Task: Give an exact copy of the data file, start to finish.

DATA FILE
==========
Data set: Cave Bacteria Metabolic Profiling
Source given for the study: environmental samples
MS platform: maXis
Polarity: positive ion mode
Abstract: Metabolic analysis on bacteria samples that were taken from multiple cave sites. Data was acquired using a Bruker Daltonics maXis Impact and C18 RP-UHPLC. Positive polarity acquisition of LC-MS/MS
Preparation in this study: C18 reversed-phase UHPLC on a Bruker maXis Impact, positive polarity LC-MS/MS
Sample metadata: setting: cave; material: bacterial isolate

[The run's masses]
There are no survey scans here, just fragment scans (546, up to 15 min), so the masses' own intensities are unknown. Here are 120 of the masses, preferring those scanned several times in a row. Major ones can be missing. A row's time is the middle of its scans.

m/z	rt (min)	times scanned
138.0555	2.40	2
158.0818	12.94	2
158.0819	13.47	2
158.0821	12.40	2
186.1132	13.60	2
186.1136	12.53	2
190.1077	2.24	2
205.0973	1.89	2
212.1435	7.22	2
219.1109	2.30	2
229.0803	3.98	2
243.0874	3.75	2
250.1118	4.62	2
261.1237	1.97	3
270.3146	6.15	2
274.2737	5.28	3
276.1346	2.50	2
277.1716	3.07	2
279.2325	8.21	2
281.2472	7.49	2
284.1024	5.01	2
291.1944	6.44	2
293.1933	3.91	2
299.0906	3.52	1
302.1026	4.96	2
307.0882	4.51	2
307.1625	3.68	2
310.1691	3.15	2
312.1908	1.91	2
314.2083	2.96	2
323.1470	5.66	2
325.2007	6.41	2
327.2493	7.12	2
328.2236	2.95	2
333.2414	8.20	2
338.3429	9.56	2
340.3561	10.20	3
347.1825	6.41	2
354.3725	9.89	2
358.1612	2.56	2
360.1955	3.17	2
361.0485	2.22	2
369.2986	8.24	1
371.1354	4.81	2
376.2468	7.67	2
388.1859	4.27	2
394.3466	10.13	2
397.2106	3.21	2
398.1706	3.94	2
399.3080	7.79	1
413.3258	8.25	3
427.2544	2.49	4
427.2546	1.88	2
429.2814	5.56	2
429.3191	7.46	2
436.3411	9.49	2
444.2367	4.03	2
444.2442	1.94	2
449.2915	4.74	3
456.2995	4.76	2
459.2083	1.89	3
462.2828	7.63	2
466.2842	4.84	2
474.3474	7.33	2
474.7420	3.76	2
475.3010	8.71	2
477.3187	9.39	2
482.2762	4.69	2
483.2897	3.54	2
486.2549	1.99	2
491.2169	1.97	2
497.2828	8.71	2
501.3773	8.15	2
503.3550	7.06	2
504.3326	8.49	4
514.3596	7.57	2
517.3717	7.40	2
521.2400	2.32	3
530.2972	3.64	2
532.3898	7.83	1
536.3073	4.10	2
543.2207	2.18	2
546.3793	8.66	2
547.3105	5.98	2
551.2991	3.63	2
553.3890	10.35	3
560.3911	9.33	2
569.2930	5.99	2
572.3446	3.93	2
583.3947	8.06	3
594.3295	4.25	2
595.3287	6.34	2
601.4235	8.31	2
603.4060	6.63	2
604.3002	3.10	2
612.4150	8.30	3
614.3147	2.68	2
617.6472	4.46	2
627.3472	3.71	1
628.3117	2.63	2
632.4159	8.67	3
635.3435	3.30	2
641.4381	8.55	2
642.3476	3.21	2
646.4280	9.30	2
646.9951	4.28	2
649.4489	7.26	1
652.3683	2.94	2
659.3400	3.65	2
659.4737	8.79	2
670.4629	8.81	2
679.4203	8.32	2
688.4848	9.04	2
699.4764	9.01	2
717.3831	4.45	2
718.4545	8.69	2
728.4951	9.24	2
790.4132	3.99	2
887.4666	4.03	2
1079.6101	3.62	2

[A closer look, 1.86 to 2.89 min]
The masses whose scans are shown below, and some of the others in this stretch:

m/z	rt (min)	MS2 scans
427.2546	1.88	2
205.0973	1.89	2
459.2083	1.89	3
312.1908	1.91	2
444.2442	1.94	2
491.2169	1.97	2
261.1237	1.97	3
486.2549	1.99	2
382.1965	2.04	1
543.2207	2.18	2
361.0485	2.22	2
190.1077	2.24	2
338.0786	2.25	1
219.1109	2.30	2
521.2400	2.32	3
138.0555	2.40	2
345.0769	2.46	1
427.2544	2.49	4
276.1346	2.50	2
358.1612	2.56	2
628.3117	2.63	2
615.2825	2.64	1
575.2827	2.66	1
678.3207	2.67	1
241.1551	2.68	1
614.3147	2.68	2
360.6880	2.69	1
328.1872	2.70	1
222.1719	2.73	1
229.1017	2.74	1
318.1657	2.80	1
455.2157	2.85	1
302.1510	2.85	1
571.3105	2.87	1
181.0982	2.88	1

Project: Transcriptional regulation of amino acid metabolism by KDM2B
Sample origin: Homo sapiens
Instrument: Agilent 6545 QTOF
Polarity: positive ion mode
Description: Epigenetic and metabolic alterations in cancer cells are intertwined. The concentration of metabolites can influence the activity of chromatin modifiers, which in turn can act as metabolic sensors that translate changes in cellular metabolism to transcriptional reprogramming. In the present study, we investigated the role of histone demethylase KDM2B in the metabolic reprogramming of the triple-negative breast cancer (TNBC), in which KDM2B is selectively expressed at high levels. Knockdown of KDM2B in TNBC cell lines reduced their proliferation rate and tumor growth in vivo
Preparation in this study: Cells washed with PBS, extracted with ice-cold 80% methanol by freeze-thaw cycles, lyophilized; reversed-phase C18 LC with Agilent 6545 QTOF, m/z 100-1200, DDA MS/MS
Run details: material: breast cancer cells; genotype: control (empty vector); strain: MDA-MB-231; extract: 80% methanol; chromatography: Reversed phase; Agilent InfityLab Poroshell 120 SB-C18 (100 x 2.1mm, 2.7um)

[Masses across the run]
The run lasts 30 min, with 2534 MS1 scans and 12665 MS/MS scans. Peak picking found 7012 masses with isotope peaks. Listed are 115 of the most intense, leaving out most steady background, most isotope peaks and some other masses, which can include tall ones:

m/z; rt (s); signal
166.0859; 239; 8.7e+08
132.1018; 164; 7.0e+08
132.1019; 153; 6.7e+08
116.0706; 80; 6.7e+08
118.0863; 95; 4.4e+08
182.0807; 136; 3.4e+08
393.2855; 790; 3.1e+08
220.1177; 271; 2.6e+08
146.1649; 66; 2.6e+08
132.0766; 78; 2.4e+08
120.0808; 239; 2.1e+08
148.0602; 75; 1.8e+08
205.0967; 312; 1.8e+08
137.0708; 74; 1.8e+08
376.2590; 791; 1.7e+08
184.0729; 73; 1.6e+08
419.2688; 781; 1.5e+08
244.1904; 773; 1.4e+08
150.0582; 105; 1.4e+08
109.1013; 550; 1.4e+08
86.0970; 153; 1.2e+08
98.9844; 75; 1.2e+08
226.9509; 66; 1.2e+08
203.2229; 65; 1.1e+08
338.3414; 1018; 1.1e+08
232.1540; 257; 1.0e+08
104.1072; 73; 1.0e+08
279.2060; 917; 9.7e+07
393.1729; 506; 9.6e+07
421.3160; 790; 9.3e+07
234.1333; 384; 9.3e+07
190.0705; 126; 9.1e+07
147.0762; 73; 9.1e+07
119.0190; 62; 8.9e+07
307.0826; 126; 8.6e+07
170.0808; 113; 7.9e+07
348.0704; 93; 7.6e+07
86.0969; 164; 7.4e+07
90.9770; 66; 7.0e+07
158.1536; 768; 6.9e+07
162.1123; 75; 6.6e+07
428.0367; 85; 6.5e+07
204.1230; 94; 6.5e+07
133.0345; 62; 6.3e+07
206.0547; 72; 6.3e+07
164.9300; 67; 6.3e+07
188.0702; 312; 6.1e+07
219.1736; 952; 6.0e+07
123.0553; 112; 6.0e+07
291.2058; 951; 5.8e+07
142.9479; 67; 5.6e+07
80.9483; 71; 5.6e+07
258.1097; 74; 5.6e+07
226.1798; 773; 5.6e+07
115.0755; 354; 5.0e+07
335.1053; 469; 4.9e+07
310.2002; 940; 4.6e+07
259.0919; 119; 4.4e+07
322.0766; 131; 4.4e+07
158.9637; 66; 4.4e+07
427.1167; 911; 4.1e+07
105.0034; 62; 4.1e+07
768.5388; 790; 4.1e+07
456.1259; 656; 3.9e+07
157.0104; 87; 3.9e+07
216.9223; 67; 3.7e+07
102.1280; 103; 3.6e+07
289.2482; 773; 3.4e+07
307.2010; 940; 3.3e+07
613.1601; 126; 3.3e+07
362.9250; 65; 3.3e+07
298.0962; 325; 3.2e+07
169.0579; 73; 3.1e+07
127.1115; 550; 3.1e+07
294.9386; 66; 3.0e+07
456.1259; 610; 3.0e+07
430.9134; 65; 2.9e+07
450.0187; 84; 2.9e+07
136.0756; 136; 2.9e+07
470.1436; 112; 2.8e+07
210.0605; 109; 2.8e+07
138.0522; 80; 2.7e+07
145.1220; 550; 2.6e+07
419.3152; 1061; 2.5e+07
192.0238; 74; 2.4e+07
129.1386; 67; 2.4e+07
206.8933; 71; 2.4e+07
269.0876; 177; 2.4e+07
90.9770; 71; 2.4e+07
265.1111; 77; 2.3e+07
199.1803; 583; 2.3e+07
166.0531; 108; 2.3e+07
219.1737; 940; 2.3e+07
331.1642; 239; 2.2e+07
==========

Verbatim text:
Data set: Cave Bacteria Metabolic Profiling
Source given for the study: environmental samples
MS platform: maXis
Polarity: positive ion mode
Abstract: Metabolic analysis on bacteria samples that were taken from multiple cave sites. Data was acquired using a Bruker Daltonics maXis Impact and C18 RP-UHPLC. Positive polarity acquisition of LC-MS/MS
Preparation in this study: C18 reversed-phase UHPLC on a Bruker maXis Impact, positive polarity LC-MS/MS
Sample metadata: setting: cave; material: bacterial isolate

[The run's masses]
There are no survey scans here, just fragment scans (546, up to 15 min), so the masses' own intensities are unknown. Here are 120 of the masses, preferring those scanned several times in a row. Major ones can be missing. A row's time is the middle of its scans.

m/z	rt (min)	times scanned
138.0555	2.40	2
158.0818	12.94	2
158.0819	13.47	2
158.0821	12.40	2
186.1132	13.60	2
186.1136	12.53	2
190.1077	2.24	2
205.0973	1.89	2
212.1435	7.22	2
219.1109	2.30	2
229.0803	3.98	2
243.0874	3.75	2
250.1118	4.62	2
261.1237	1.97	3
270.3146	6.15	2
274.2737	5.28	3
276.1346	2.50	2
277.1716	3.07	2
279.2325	8.21	2
281.2472	7.49	2
284.1024	5.01	2
291.1944	6.44	2
293.1933	3.91	2
299.0906	3.52	1
302.1026	4.96	2
307.0882	4.51	2
307.1625	3.68	2
310.1691	3.15	2
312.1908	1.91	2
314.2083	2.96	2
323.1470	5.66	2
325.2007	6.41	2
327.2493	7.12	2
328.2236	2.95	2
333.2414	8.20	2
338.3429	9.56	2
340.3561	10.20	3
347.1825	6.41	2
354.3725	9.89	2
358.1612	2.56	2
360.1955	3.17	2
361.0485	2.22	2
369.2986	8.24	1
371.1354	4.81	2
376.2468	7.67	2
388.1859	4.27	2
394.3466	10.13	2
397.2106	3.21	2
398.1706	3.94	2
399.3080	7.79	1
413.3258	8.25	3
427.2544	2.49	4
427.2546	1.88	2
429.2814	5.56	2
429.3191	7.46	2
436.3411	9.49	2
444.2367	4.03	2
444.2442	1.94	2
449.2915	4.74	3
456.2995	4.76	2
459.2083	1.89	3
462.2828	7.63	2
466.2842	4.84	2
474.3474	7.33	2
474.7420	3.76	2
475.3010	8.71	2
477.3187	9.39	2
482.2762	4.69	2
483.2897	3.54	2
486.2549	1.99	2
491.2169	1.97	2
497.2828	8.71	2
501.3773	8.15	2
503.3550	7.06	2
504.3326	8.49	4
514.3596	7.57	2
517.3717	7.40	2
521.2400	2.32	3
530.2972	3.64	2
532.3898	7.83	1
536.3073	4.10	2
543.2207	2.18	2
546.3793	8.66	2
547.3105	5.98	2
551.2991	3.63	2
553.3890	10.35	3
560.3911	9.33	2
569.2930	5.99	2
572.3446	3.93	2
583.3947	8.06	3
594.3295	4.25	2
595.3287	6.34	2
601.4235	8.31	2
603.4060	6.63	2
604.3002	3.10	2
612.4150	8.30	3
614.3147	2.68	2
617.6472	4.46	2
627.3472	3.71	1
628.3117	2.63	2
632.4159	8.67	3
635.3435	3.30	2
641.4381	8.55	2
642.3476	3.21	2
646.4280	9.30	2
646.9951	4.28	2
649.4489	7.26	1
652.3683	2.94	2
659.3400	3.65	2
659.4737	8.79	2
670.4629	8.81	2
679.4203	8.32	2
688.4848	9.04	2
699.4764	9.01	2
717.3831	4.45	2
718.4545	8.69	2
728.4951	9.24	2
790.4132	3.99	2
887.4666	4.03	2
1079.6101	3.62	2

[A closer look, 1.86 to 2.89 min]
The masses whose scans are shown below, and some of the others in this stretch:

m/z	rt (min)	MS2 scans
427.2546	1.88	2
205.0973	1.89	2
459.2083	1.89	3
312.1908	1.91	2
444.2442	1.94	2
491.2169	1.97	2
261.1237	1.97	3
486.2549	1.99	2
382.1965	2.04	1
543.2207	2.18	2
361.0485	2.22	2
190.1077	2.24	2
338.0786	2.25	1
219.1109	2.30	2
521.2400	2.32	3
138.0555	2.40	2
345.0769	2.46	1
427.2544	2.49	4
276.1346	2.50	2
358.1612	2.56	2
628.3117	2.63	2
615.2825	2.64	1
575.2827	2.66	1
678.3207	2.67	1
241.1551	2.68	1
614.3147	2.68	2
360.6880	2.69	1
328.1872	2.70	1
222.1719	2.73	1
229.1017	2.74	1
318.1657	2.80	1
455.2157	2.85	1
302.1510	2.85	1
571.3105	2.87	1
181.0982	2.88	1

Project: Transcriptional regulation of amino acid metabolism by KDM2B
Sample origin: Homo sapiens
Instrument: Agilent 6545 QTOF
Polarity: positive ion mode
Description: Epigenetic and metabolic alterations in cancer cells are intertwined. The concentration of metabolites can influence the activity of chromatin modifiers, which in turn can act as metabolic sensors that translate changes in cellular metabolism to transcriptional reprogramming. In the present study, we investigated the role of histone demethylase KDM2B in the metabolic reprogramming of the triple-negative breast cancer (TNBC), in which KDM2B is selectively expressed at high levels. Knockdown of KDM2B in TNBC cell lines reduced their proliferation rate and tumor growth in vivo
Preparation in this study: Cells washed with PBS, extracted with ice-cold 80% methanol by freeze-thaw cycles, lyophilized; reversed-phase C18 LC with Agilent 6545 QTOF, m/z 100-1200, DDA MS/MS
Run details: material: breast cancer cells; genotype: control (empty vector); strain: MDA-MB-231; extract: 80% methanol; chromatography: Reversed phase; Agilent InfityLab Poroshell 120 SB-C18 (100 x 2.1mm, 2.7um)

[Masses across the run]
The run lasts 30 min, with 2534 MS1 scans and 12665 MS/MS scans. Peak picking found 7012 masses with isotope peaks. Listed are 115 of the most intense, leaving out most steady background, most isotope peaks and some other masses, which can include tall ones:

m/z; rt (s); signal
166.0859; 239; 8.7e+08
132.1018; 164; 7.0e+08
132.1019; 153; 6.7e+08
116.0706; 80; 6.7e+08
118.0863; 95; 4.4e+08
182.0807; 136; 3.4e+08
393.2855; 790; 3.1e+08
220.1177; 271; 2.6e+08
146.1649; 66; 2.6e+08
132.0766; 78; 2.4e+08
120.0808; 239; 2.1e+08
148.0602; 75; 1.8e+08
205.0967; 312; 1.8e+08
137.0708; 74; 1.8e+08
376.2590; 791; 1.7e+08
184.0729; 73; 1.6e+08
419.2688; 781; 1.5e+08
244.1904; 773; 1.4e+08
150.0582; 105; 1.4e+08
109.1013; 550; 1.4e+08
86.0970; 153; 1.2e+08
98.9844; 75; 1.2e+08
226.9509; 66; 1.2e+08
203.2229; 65; 1.1e+08
338.3414; 1018; 1.1e+08
232.1540; 257; 1.0e+08
104.1072; 73; 1.0e+08
279.2060; 917; 9.7e+07
393.1729; 506; 9.6e+07
421.3160; 790; 9.3e+07
234.1333; 384; 9.3e+07
190.0705; 126; 9.1e+07
147.0762; 73; 9.1e+07
119.0190; 62; 8.9e+07
307.0826; 126; 8.6e+07
170.0808; 113; 7.9e+07
348.0704; 93; 7.6e+07
86.0969; 164; 7.4e+07
90.9770; 66; 7.0e+07
158.1536; 768; 6.9e+07
162.1123; 75; 6.6e+07
428.0367; 85; 6.5e+07
204.1230; 94; 6.5e+07
133.0345; 62; 6.3e+07
206.0547; 72; 6.3e+07
164.9300; 67; 6.3e+07
188.0702; 312; 6.1e+07
219.1736; 952; 6.0e+07
123.0553; 112; 6.0e+07
291.2058; 951; 5.8e+07
142.9479; 67; 5.6e+07
80.9483; 71; 5.6e+07
258.1097; 74; 5.6e+07
226.1798; 773; 5.6e+07
115.0755; 354; 5.0e+07
335.1053; 469; 4.9e+07
310.2002; 940; 4.6e+07
259.0919; 119; 4.4e+07
322.0766; 131; 4.4e+07
158.9637; 66; 4.4e+07
427.1167; 911; 4.1e+07
105.0034; 62; 4.1e+07
768.5388; 790; 4.1e+07
456.1259; 656; 3.9e+07
157.0104; 87; 3.9e+07
216.9223; 67; 3.7e+07
102.1280; 103; 3.6e+07
289.2482; 773; 3.4e+07
307.2010; 940; 3.3e+07
613.1601; 126; 3.3e+07
362.9250; 65; 3.3e+07
298.0962; 325; 3.2e+07
169.0579; 73; 3.1e+07
127.1115; 550; 3.1e+07
294.9386; 66; 3.0e+07
456.1259; 610; 3.0e+07
430.9134; 65; 2.9e+07
450.0187; 84; 2.9e+07
136.0756; 136; 2.9e+07
470.1436; 112; 2.8e+07
210.0605; 109; 2.8e+07
138.0522; 80; 2.7e+07
145.1220; 550; 2.6e+07
419.3152; 1061; 2.5e+07
192.0238; 74; 2.4e+07
129.1386; 67; 2.4e+07
206.8933; 71; 2.4e+07
269.0876; 177; 2.4e+07
90.9770; 71; 2.4e+07
265.1111; 77; 2.3e+07
199.1803; 583; 2.3e+07
166.0531; 108; 2.3e+07
219.1737; 940; 2.3e+07
331.1642; 239; 2.2e+07